Dog Behaviour

The personality and temperament of a dog can vary from breed to breed, and it’s important to look at how these things will affect their day to day behaviour, before you buy a dog and bring it home. Some dogs are very submissive and easy to train, while others can have quite dominant personalities and will need strong guidance and training. Equally, there are also dogs that will adapt well to strangers and/or children, while others can be very protective and territorial.

Look out for those breeds that are known to be dominant, and therefore will need determined, firm owners, who are prepared to put the work in to train them. There are other breeds of dog that are receptive to training, while some lack self-confidence. Last, but by no means least, there are also the independent breeds, which don’t rely heavily on human interaction and companionship.

It’s not just the dog’s personality that has an impact on their behaviour though; it’s their day to day care, and handling as well. You wouldn’t have to look at an untrained dog for long to see what problems can be created.

Training a puppy can be fun, and help you and your family delight in your dog. Puppy training can start very early on, in fact once it has had time to settle in, the training can begin.

One key issue, at least in the early days, is training your puppy to wee and poo in the right place. There will be accidents, but persistent guidance, and use of the puppy training mats, should minimise these, and eventually your puppy will be doing ‘his business’ outdoors.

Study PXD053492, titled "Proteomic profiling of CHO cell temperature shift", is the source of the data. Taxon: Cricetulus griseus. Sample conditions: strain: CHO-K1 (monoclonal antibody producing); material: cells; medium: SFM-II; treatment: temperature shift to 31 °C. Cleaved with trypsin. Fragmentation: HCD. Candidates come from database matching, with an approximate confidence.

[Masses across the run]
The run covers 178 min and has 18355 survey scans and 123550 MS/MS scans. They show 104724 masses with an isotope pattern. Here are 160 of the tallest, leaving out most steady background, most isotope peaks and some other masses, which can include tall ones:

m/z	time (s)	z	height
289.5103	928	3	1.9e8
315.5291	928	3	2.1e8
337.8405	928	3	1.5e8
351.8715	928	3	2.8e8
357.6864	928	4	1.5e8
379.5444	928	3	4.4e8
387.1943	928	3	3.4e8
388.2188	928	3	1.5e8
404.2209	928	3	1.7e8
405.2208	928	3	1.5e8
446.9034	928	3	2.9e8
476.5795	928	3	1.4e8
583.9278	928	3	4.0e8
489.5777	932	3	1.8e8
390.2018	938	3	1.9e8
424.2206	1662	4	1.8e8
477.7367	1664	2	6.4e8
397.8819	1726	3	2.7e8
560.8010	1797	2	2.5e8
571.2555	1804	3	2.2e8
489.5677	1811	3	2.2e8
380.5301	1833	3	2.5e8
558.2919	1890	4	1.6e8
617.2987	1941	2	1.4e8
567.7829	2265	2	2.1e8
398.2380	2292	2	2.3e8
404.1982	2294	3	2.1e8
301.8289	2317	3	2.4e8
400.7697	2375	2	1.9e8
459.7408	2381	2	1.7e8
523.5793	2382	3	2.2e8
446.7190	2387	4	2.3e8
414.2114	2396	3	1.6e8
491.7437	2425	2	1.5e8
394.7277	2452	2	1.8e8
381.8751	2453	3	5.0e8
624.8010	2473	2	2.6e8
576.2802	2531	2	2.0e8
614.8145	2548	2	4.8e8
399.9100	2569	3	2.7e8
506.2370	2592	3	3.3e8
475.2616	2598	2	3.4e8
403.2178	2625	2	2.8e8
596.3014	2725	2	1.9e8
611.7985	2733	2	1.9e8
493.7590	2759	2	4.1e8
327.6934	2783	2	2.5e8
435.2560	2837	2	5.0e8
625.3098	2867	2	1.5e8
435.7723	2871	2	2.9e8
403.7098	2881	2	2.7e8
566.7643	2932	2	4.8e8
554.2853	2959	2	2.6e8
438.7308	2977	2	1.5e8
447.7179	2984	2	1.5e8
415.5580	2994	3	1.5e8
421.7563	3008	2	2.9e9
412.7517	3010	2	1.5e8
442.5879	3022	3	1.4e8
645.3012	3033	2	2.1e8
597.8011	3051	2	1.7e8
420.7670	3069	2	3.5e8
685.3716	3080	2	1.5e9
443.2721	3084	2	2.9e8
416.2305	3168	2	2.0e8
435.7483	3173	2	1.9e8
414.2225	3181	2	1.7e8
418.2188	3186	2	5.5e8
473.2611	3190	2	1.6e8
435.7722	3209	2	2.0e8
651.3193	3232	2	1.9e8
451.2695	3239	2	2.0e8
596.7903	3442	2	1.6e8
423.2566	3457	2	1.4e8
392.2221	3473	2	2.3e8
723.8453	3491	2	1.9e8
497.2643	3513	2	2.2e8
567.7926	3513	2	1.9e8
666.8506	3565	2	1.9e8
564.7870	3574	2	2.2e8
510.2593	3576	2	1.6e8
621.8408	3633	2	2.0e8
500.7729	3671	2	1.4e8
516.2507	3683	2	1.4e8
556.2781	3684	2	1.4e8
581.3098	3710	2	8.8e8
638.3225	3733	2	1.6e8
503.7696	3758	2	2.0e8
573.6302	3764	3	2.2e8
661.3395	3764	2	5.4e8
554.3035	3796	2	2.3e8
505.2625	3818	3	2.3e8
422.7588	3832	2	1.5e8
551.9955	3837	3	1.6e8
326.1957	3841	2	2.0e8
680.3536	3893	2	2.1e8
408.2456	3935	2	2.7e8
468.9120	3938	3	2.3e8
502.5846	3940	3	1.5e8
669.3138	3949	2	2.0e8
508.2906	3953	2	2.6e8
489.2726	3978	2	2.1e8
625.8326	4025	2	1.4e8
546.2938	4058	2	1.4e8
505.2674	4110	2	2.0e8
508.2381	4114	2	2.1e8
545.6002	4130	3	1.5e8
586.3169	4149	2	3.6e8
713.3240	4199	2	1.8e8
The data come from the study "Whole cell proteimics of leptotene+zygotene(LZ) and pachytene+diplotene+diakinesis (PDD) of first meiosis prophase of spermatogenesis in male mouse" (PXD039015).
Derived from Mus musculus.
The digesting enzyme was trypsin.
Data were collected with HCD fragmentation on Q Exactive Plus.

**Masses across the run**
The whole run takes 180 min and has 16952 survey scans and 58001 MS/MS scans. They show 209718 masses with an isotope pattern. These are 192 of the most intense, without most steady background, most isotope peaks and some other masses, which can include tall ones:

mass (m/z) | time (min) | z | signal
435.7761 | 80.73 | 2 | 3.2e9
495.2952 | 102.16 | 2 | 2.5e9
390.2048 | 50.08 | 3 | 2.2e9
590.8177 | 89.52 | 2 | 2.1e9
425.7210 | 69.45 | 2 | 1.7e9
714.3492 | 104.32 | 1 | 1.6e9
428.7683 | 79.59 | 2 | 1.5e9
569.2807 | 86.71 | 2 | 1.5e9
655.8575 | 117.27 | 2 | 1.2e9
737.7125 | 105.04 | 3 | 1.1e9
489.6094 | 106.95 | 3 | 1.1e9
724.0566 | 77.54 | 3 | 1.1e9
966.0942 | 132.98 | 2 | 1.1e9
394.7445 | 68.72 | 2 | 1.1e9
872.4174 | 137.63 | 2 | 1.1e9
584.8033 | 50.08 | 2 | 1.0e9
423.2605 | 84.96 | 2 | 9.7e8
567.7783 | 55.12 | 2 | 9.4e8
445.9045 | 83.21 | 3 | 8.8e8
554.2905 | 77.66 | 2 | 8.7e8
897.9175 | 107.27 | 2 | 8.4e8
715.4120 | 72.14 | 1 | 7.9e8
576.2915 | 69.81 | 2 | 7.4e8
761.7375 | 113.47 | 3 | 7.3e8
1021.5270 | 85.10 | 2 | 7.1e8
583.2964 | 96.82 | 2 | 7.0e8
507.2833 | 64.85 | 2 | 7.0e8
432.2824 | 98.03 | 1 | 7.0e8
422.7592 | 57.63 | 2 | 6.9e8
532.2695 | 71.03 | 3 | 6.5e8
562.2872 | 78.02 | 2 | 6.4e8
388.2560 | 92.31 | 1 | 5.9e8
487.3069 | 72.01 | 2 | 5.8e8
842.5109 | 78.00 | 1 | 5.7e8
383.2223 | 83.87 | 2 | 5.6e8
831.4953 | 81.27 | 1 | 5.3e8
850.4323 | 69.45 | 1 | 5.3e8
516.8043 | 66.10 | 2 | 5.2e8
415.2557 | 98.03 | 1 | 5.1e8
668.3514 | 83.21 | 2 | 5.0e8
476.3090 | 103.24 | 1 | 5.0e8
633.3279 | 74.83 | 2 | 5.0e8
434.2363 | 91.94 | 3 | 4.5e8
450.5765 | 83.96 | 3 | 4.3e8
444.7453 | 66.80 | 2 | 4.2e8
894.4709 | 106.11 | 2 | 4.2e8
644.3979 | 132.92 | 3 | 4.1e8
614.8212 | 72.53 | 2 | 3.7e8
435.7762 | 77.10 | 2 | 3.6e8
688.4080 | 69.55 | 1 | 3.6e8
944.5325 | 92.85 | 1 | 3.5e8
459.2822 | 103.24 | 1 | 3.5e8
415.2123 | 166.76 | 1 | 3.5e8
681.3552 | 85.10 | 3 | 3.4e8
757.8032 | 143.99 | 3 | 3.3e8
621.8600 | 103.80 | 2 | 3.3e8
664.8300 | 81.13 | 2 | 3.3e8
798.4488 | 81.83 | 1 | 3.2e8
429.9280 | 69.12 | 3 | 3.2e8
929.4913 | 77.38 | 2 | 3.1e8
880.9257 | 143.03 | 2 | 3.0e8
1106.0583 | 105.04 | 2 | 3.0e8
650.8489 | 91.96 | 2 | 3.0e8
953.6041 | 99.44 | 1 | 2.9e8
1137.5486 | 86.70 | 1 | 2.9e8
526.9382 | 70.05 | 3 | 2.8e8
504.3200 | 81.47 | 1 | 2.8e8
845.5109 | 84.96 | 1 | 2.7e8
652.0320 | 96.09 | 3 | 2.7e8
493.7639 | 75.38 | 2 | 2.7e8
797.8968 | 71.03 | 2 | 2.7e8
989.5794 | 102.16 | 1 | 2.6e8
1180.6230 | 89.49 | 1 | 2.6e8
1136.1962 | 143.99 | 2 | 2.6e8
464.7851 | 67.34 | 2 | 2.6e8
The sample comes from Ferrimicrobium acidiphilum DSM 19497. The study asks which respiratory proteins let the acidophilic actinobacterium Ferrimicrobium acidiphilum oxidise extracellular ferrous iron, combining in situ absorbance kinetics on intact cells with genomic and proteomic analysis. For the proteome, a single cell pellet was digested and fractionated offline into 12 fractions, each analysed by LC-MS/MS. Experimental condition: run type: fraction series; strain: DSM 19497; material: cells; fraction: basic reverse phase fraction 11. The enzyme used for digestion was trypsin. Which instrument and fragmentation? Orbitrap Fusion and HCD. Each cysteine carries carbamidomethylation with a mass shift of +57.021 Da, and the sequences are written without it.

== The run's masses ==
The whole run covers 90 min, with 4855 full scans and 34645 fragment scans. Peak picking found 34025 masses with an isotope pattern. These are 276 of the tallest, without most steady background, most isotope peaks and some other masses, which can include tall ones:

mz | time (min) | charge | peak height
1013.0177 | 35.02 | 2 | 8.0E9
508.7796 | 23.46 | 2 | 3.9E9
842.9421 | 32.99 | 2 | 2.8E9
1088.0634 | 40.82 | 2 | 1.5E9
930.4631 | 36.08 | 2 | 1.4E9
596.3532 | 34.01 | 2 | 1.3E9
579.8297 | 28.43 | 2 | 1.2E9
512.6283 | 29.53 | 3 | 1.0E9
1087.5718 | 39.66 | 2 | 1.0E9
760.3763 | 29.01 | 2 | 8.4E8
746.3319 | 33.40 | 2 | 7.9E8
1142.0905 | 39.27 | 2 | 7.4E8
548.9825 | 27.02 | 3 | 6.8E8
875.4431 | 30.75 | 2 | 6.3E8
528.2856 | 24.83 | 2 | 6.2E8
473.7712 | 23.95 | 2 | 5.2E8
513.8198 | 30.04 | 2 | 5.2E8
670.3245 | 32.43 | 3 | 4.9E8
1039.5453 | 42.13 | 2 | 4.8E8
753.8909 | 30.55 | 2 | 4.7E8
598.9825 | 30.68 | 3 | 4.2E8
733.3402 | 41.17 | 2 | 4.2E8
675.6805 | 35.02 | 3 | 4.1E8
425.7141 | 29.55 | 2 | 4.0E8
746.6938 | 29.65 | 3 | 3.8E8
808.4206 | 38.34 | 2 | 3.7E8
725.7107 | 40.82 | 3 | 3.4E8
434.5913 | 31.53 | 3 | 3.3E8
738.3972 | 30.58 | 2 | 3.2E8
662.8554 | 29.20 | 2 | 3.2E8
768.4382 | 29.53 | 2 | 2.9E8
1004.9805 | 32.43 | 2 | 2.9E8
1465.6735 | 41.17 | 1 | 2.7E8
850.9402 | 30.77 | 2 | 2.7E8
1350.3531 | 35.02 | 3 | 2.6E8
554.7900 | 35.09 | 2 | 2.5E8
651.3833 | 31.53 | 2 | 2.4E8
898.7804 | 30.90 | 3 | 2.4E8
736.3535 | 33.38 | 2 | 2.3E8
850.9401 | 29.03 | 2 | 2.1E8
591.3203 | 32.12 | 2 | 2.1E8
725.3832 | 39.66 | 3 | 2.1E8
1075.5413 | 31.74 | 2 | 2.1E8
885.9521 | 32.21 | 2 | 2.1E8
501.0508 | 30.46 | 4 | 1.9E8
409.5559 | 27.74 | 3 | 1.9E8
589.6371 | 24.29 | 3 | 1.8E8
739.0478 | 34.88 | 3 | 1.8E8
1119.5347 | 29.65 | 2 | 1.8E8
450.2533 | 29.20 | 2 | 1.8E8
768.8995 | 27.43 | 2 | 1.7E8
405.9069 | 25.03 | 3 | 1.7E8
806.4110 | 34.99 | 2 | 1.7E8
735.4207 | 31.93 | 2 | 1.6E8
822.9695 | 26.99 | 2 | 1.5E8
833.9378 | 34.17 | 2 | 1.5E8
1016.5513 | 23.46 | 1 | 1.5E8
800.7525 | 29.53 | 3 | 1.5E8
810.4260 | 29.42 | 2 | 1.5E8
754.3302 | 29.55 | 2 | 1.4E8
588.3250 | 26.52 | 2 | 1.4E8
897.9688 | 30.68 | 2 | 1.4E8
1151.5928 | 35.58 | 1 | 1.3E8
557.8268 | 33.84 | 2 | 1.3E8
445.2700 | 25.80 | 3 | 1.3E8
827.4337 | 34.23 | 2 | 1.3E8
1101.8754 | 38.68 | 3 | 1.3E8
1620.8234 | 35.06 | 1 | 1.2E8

Setting boundaries is also important, so be sure to let your puppy/dog know if there is anywhere in the house that is out of bounds, they shouldn’t be on certain chairs or beds, and if there is anything he or she is not allowed to do/play with.

Your new pet also needs to be socialised, so they can get used to other people, noises, smells, and other animals/experiences, and behave well during each. Puppy training or socialisation classes can help with this, and teach you how to introduce each new thing, such as a new person, or a car journey into your new dog’s life. These classes can also help when teaching dogs new commands, such as ‘come’, and walking to heal. Teaching like this from an early age, will enable you safely take your dog out for walks.

It’s also important to look at one of the main causes of dog behaviour called separation anxiety. Dogs can get attached to and rely on their owners being there, and if left on their own can become fearful and stressed. This can lead to destructive behaviour, as a feeling of abandonment sets in. You should never leave your dog alone all day, but you can gradually train them so that they feel comfortable on their own for shorter periods.

The golden rules are praise and consistency, and although it certainly won’t happen overnight, if you make the effort to bring your dog up to be well behaved, the rewards will be ten-fold.